Abstract: The use of cultural identifications in predicting health behaviors in Hispanic immigrant adolescents (Society for Prevention Research 24th Annual Meeting)

307 The use of cultural identifications in predicting health behaviors in Hispanic immigrant adolescents

Wednesday, June 1, 2016
Pacific D/L (Hyatt Regency San Francisco)
* noted as presenting author
Rhoda Moise, BS, PhD Student, University of Miami, Miami, FL
Alan Meca, PhD, Postdoctoral Associate, University of Miami, Miami, FL
Seth Schwartz, PhD, Associate Professor, University of Miami, Miami, FL
Introduction: Hispanic adolescents in the US experience a disproportionate prevalence of health risk behaviors including hazardous alcohol use, cigarette smoking, and sexual risk taking. However, limited studies include examinations of health-promoting behaviors such as exercise, food intake, and sleep in this population. This study explores how cultural identifications predict health-risk and health-promoting behaviors. Under the heading of cultural identification, we include ethnic identity (identifying with one’s cultural heritage), national identity (identifying with the US or other nationalities), and Bicultural Identity Integration (BII), individual differences in the ability or willingness to combine two cultures into an individualized mosaic.

Methods: Participants include 302 recently immigrated (<5 years in the US) Hispanic adolescents (53% boys; mean age 14.51 years at baseline) drawn from a longitudinal study of acculturation and health outcomes conducted in Miami (N=152) and Los Angeles (N=150). The present analyses use data from the baseline and one year follow up. Cultural identifications were entered as predictors at baseline. Health risk behaviors and health-promoting behaviors were entered as outcomes at one year follow up, controlling for baseline, gender, age, and years in the US. Analyses were conducted using Structural Equation Modeling with a robust maximum likelihood (MLR) estimation in Mplus.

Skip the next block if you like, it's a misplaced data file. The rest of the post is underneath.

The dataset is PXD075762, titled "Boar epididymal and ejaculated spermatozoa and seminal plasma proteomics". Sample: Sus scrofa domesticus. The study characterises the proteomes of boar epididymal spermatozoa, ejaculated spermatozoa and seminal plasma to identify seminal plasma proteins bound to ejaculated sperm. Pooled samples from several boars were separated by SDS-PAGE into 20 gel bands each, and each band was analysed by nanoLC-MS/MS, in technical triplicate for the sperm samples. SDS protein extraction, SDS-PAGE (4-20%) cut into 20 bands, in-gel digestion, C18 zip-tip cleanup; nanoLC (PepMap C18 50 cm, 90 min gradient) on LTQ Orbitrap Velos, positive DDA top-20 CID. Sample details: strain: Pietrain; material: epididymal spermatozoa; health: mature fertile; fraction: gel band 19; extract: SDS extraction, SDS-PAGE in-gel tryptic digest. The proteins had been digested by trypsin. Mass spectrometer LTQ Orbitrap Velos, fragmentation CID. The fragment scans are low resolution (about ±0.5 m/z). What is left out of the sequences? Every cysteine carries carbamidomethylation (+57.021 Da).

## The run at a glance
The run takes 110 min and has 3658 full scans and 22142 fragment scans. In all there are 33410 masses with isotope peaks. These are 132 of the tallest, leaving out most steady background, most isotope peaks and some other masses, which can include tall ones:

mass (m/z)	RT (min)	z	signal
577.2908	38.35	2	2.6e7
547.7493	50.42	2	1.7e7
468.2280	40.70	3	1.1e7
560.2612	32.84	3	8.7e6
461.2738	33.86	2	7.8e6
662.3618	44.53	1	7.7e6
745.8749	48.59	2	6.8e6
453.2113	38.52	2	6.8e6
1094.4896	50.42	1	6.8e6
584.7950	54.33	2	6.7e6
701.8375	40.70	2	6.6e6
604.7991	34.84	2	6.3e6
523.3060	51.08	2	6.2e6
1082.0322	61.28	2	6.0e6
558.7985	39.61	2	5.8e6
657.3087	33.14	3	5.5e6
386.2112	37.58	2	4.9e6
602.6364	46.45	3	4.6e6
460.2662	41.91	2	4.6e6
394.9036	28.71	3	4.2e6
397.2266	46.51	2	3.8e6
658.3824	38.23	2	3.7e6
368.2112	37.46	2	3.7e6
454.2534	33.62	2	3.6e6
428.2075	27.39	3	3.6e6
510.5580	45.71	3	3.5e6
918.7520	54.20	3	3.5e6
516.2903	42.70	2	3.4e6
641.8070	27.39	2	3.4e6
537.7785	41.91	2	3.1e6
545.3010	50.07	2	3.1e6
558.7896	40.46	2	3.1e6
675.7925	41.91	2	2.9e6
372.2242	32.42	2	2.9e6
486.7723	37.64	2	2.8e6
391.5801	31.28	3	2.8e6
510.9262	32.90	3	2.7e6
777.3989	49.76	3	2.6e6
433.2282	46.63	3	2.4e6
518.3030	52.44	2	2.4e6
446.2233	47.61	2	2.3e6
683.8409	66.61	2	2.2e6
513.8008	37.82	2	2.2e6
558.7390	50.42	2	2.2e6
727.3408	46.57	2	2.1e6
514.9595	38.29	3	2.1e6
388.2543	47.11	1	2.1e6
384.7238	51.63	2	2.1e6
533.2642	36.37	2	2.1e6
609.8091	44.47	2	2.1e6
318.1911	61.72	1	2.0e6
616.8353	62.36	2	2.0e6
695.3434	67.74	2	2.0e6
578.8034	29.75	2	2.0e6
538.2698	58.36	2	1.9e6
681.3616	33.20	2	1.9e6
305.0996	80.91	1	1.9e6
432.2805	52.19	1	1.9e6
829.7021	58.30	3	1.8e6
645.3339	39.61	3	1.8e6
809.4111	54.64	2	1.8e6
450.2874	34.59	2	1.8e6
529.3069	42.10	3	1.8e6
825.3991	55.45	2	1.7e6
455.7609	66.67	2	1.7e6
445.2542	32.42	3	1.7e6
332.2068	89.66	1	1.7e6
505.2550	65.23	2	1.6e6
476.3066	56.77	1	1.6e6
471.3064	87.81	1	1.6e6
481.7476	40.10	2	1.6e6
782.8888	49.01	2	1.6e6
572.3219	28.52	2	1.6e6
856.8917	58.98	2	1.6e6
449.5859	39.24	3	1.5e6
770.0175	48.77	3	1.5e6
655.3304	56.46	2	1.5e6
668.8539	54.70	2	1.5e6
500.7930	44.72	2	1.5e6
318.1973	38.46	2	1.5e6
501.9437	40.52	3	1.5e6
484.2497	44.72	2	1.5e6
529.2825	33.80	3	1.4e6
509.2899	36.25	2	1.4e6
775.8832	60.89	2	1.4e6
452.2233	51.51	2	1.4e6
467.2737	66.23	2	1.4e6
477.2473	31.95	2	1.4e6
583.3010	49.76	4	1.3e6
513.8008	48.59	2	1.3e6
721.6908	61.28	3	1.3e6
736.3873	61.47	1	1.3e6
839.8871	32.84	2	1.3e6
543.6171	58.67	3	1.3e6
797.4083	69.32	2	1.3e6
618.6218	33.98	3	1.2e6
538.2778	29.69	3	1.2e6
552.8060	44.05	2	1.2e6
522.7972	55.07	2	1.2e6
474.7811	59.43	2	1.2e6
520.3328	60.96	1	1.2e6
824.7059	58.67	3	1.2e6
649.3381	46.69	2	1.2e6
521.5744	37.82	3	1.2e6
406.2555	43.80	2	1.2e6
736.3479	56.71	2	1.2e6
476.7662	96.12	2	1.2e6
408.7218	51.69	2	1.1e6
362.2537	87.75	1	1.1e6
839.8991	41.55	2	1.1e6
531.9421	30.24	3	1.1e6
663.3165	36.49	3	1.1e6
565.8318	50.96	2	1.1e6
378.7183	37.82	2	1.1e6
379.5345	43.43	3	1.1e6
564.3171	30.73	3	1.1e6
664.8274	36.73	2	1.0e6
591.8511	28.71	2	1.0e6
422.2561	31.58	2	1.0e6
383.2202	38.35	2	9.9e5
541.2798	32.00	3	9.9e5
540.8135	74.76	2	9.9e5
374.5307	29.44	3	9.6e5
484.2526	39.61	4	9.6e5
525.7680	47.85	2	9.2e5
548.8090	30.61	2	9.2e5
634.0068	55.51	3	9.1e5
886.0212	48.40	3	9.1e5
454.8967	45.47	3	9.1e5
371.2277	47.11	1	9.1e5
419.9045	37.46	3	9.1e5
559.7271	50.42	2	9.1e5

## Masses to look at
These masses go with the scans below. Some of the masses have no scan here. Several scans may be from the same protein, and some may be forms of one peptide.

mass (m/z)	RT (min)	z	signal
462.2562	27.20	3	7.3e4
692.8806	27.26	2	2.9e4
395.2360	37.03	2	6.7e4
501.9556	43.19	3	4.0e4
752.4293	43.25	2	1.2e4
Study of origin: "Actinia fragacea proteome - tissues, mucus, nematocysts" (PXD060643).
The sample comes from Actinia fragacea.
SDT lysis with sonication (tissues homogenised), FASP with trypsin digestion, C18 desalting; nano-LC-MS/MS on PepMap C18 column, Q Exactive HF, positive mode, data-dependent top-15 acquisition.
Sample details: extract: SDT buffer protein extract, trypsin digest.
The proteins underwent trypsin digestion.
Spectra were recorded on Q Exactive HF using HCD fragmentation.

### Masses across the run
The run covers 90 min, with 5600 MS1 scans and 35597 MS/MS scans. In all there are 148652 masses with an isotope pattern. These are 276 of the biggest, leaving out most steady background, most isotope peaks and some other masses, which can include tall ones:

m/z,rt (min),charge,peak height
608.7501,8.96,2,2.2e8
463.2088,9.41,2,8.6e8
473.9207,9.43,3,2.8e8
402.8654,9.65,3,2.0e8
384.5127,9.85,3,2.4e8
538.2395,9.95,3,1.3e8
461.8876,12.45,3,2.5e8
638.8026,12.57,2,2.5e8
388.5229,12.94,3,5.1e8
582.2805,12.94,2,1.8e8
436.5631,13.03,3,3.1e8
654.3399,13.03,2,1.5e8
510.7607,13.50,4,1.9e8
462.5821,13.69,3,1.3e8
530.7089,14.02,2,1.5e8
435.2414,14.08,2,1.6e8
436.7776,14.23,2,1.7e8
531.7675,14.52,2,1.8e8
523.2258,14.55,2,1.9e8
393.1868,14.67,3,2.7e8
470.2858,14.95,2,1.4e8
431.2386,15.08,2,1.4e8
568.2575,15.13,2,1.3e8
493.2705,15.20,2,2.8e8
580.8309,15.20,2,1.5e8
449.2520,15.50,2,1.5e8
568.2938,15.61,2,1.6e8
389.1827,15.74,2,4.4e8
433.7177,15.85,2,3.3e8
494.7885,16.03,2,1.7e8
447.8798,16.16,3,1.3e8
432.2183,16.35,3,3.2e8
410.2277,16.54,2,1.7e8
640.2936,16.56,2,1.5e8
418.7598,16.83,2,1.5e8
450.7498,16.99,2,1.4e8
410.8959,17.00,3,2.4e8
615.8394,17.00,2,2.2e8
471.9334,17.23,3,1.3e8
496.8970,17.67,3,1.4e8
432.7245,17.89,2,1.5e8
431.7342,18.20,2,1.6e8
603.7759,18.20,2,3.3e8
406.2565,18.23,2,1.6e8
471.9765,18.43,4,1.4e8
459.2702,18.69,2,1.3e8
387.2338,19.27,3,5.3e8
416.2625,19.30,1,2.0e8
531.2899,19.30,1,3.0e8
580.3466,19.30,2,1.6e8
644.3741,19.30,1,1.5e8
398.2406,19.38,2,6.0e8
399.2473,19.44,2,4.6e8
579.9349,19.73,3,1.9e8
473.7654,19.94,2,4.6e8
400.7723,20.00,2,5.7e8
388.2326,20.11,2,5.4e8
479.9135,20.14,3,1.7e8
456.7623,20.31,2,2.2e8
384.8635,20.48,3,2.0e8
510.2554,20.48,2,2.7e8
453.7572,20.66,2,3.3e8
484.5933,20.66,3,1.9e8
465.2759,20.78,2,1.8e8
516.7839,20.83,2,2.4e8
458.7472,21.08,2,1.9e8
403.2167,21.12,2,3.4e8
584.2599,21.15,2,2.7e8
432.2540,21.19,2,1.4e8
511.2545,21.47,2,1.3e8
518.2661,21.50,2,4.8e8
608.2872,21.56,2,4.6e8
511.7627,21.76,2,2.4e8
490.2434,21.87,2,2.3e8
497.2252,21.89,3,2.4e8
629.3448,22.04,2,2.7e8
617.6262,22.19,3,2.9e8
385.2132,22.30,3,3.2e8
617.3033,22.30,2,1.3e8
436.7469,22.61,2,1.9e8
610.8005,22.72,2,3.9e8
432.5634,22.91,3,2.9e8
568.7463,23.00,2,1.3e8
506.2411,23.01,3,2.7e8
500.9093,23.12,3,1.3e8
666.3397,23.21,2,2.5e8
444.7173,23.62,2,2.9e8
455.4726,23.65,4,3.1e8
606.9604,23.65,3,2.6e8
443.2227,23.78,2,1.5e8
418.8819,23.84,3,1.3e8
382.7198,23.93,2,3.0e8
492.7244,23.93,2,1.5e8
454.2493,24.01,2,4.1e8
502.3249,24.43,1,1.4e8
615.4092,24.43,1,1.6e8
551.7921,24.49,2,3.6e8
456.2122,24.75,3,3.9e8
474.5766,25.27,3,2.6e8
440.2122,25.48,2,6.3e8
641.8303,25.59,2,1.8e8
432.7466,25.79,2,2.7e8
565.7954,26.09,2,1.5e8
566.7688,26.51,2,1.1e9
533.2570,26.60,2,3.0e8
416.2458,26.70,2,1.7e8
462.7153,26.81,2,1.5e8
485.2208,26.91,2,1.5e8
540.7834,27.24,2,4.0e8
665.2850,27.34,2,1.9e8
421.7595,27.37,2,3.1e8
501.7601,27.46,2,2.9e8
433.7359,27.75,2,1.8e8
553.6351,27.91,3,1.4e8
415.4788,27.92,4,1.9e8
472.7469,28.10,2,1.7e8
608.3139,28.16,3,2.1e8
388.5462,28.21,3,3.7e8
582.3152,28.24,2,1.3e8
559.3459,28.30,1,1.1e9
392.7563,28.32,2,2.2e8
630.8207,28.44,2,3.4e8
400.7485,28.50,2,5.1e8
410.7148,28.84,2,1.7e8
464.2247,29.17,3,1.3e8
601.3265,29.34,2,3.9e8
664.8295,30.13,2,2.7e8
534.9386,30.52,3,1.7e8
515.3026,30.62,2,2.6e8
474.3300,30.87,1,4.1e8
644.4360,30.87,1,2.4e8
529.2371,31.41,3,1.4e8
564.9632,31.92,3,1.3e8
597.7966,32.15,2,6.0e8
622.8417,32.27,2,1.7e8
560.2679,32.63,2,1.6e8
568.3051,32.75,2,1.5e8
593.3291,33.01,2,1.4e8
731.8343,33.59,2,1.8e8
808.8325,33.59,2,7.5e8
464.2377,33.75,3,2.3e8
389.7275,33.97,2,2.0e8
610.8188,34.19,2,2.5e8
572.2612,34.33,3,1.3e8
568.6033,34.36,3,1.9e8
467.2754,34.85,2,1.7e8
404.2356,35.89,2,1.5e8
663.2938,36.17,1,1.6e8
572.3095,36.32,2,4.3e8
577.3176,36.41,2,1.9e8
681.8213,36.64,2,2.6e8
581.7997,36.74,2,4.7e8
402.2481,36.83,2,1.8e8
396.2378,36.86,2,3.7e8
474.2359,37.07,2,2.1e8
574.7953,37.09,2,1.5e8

Results: We used a sandwich covariance estimator to adjust the standard errors and account for nesting of participants within schools. BII positively predicted unprotected sex (OR=1.18, p<.01), whereas US identity approached significance as protective predictor of unprotected sex (OR=0.93, p= .06). BII (β=.12, p<.05) and ethnic identity (β=.21, p<.001) were associated with healthy diet. Boys were more likely to engage in exercise (β=.13, p< .05), whereas girls reported better sleep (β=.13, p=.08). An invariance test indicated that path estimates did not significantly differ by site location (Δ-2LL = 32.47, p=.09). However, because this invariance test approached significance, we decided to test path by path to determine if any path significantly differed across site. Results indicated one path significantly differed across site. Specifically, BII significantly predicted sleep solely for participants in Los Angeles (β=.07, p< .05).

Conclusion: The present study innovatively examines both health-risk and health-promoting behaviors in a health disparity burdened population of Hispanic adolescents. Results highlight the need to further examine mediating mechanisms that may explain the links between cultural identifications and health behaviors. Overall, results suggest a need for a larger, more definitive study to investigate how cultural identifications may predict health promoting and health risk behaviors among Hispanic youth.